The legendary urban planner, Daniel Burnham, famously said “Make no little plans; they have no magic to stir men’s blood”.
This “dream big” sentiment rings true for aspiring urban planners who want to make a large-scale impact on a city or community. Since Detroit declared bankruptcy in 2013, a cross-sector network of civic leaders has taken on the challenge of creating and implementing an inclusive plan for long-term development.
At the Detroit Policy Conference on March 2nd, a variety of speakers articulated this shared vision. Here are a few snippets:
“Detroit is not a blank canvas”
—Cornetta Lane, founder of Pedal to Porch and Challenge Detroit alumna, on the importance of connecting people to the stories of existing communities and building neighborhood resiliency.
“Trying to build your way out of traffic congestion is like treating obesity by loosening your belt”
—Janette Sadik-Khan, Principal of Transportation at Bloomberg Associates and author of Streetfight: Handbook for an Urban Revolution, on the need for a fundamental shift towards diverse transit options and accessible communities.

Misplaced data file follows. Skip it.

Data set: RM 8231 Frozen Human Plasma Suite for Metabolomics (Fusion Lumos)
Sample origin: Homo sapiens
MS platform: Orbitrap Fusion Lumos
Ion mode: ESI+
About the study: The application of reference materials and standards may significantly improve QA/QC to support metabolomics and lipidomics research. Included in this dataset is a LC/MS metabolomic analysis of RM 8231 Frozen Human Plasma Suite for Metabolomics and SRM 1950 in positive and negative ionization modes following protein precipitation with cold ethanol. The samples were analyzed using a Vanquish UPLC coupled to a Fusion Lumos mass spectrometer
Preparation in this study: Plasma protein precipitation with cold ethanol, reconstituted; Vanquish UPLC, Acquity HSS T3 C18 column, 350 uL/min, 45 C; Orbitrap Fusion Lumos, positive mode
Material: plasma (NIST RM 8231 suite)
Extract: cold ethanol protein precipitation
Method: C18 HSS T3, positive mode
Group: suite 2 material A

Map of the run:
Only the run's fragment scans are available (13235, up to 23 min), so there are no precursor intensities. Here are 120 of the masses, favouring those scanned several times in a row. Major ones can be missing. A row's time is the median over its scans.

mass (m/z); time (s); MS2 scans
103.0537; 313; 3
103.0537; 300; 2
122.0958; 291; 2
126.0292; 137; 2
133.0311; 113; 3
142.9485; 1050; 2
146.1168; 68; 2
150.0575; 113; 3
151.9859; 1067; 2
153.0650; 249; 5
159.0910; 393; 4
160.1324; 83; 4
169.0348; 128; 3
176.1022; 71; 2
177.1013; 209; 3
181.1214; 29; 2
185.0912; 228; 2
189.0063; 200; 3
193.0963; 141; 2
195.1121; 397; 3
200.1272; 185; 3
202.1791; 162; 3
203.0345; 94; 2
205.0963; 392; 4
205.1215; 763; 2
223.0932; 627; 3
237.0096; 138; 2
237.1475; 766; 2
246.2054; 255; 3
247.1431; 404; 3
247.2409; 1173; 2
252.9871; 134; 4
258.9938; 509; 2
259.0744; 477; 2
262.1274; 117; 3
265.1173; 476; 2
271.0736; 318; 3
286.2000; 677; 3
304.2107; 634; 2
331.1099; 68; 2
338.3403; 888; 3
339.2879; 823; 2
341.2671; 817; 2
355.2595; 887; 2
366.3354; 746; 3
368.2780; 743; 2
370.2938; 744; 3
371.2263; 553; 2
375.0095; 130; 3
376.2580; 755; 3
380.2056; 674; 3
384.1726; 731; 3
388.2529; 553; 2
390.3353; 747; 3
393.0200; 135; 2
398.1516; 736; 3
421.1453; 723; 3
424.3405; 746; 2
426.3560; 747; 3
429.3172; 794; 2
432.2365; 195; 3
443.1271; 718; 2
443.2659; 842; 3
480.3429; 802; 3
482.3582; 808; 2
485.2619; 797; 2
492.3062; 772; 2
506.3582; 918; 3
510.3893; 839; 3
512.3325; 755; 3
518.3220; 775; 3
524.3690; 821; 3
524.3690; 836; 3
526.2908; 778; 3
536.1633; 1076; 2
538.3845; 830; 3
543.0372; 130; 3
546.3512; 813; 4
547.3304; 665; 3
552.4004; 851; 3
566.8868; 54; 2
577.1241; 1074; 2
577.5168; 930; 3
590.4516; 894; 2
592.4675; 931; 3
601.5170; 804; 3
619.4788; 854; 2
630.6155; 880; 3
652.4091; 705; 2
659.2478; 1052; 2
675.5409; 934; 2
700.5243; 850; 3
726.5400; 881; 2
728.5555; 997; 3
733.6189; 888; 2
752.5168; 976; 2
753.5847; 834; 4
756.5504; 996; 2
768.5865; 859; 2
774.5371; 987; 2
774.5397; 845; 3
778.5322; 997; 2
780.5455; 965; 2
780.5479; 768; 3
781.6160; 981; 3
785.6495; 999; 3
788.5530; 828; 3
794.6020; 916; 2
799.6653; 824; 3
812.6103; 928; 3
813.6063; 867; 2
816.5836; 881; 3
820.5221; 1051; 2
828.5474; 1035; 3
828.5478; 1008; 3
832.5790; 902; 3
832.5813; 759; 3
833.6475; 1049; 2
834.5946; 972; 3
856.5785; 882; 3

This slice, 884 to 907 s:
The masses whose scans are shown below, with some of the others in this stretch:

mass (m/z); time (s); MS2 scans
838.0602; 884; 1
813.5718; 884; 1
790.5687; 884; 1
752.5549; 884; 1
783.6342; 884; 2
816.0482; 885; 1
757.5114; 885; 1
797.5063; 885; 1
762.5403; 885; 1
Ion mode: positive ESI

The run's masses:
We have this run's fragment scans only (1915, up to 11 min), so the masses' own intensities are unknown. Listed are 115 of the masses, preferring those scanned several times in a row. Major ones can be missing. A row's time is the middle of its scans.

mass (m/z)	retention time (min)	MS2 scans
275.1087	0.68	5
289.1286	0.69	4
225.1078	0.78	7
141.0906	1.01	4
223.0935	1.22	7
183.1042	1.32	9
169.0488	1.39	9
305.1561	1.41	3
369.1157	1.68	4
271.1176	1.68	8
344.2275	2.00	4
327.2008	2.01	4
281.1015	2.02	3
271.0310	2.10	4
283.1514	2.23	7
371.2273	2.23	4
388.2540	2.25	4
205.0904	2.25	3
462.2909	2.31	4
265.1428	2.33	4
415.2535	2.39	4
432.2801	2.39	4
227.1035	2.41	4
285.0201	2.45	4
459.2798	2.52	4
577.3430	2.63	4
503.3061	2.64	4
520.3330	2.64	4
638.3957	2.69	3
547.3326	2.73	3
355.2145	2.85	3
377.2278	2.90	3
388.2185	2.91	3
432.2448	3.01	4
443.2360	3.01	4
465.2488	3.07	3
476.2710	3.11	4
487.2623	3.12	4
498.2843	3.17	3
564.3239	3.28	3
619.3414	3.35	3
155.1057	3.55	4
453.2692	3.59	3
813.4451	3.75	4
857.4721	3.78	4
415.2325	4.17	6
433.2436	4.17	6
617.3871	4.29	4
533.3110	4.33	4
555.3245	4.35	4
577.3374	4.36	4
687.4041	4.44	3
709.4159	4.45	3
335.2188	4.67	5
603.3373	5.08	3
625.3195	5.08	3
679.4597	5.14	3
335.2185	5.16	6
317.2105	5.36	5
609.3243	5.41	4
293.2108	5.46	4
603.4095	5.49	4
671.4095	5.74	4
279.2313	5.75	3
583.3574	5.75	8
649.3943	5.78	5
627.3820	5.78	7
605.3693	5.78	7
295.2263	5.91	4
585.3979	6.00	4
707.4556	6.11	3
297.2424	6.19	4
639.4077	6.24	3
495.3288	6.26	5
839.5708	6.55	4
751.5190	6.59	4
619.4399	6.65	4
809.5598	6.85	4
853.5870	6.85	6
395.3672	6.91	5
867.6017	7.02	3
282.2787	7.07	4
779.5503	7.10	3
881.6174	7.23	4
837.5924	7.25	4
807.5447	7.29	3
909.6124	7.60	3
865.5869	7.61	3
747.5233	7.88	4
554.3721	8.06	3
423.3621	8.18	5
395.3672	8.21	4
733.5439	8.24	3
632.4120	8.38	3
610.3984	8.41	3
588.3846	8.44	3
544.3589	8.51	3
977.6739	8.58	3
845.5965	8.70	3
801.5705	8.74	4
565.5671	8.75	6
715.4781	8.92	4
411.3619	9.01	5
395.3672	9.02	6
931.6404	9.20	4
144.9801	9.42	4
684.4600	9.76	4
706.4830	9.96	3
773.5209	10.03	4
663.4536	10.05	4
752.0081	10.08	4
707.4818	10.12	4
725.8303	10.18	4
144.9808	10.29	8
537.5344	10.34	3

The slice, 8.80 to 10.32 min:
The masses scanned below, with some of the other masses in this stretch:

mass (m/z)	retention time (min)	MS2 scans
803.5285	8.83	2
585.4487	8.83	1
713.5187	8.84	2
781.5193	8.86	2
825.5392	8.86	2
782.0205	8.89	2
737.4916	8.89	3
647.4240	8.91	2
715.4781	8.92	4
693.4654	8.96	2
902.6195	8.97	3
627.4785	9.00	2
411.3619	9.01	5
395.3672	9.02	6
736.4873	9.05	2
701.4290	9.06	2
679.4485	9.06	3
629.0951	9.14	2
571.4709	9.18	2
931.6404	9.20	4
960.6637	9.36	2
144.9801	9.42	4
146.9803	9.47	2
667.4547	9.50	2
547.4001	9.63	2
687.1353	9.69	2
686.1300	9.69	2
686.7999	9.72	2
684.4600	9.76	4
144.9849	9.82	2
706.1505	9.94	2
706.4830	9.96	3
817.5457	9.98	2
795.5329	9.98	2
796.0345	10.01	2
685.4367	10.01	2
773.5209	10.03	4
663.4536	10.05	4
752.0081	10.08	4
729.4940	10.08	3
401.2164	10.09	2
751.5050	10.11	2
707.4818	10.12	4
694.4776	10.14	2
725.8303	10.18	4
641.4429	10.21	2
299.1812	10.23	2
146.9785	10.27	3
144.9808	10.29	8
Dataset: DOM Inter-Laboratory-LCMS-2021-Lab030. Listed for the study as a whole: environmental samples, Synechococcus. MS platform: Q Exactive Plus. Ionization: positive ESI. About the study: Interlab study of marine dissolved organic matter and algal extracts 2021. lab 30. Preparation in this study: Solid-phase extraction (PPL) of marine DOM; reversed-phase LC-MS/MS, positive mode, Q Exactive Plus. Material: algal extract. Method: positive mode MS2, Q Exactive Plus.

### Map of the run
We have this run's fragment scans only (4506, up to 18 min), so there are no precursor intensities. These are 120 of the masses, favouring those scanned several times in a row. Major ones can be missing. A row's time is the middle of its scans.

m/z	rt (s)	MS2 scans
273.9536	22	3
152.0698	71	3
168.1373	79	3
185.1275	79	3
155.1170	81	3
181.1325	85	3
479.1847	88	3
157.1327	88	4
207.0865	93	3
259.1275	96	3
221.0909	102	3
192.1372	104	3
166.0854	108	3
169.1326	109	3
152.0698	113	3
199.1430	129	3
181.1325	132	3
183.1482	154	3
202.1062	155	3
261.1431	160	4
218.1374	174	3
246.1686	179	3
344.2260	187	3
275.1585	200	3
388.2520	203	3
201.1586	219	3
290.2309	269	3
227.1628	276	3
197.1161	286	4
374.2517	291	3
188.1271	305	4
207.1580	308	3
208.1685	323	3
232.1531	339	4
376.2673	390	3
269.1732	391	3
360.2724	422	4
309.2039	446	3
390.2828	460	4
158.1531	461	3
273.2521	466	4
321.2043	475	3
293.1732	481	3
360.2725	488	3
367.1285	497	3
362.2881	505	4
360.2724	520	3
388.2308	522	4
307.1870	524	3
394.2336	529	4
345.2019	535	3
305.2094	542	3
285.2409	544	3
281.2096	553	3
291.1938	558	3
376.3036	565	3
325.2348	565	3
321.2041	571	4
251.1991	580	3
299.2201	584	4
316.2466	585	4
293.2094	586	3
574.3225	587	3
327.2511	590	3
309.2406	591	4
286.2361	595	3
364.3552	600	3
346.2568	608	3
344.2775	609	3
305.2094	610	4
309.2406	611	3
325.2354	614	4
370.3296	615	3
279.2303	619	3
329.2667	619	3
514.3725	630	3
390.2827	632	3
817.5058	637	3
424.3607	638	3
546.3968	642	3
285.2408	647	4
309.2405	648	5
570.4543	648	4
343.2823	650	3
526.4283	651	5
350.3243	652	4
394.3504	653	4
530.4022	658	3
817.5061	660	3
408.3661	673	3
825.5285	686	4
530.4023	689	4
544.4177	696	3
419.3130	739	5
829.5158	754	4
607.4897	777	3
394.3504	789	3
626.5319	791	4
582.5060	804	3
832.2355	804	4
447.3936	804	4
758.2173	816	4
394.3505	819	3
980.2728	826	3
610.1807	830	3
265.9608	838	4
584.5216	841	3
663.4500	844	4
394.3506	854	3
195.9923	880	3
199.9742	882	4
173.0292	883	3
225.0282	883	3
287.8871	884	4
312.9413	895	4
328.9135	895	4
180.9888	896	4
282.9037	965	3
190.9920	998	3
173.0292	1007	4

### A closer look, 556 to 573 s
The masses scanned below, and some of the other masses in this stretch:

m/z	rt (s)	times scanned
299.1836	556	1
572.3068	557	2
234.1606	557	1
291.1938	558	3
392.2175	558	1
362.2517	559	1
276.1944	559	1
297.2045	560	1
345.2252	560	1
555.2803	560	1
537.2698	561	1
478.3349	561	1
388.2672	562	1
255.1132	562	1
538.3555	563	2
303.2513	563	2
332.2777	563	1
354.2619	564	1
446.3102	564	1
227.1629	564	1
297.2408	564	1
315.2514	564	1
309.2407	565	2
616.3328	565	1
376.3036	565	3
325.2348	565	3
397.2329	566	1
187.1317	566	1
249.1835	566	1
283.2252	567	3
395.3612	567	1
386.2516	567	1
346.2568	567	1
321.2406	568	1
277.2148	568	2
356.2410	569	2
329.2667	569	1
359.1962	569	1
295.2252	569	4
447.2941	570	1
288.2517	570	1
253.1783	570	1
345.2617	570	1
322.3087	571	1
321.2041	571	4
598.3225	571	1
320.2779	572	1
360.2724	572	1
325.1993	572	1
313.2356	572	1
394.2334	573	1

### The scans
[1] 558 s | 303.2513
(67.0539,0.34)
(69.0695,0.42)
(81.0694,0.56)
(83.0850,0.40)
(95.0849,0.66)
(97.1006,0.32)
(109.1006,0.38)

“Are we suffering from collaboration fatigue?”
–Chris Uhl, with Rock Ventures, on the challenges of working closely with a strong network of philanthropic partners in the city.
From these panels and discussions on Detroit’s growth, it was clear that planning and policy do have the ability to create real and lasting change. Improved streetscapes increase accessibility and perceptions of safety. Zoning and tax credits guide development. Green space and transit infrastructure attract investment and lead to job growth. The affordability and availability of housing fluctuates (for better or worse) as the economic profile and culture of a neighborhood shift.
Of course, plans are only valuable if implemented. Over the course of the day, I heard a lot of “big plans” that cannot be realized without a variety of partnerships, resources, and civic enthusiasm.
I’ll leave you with one last quote from another urban planning hotshot:
“Designing a dream city is easy, rebuilding a living one takes imagination”
–Jane Jacobs, author of The Death and Life of Great American Cities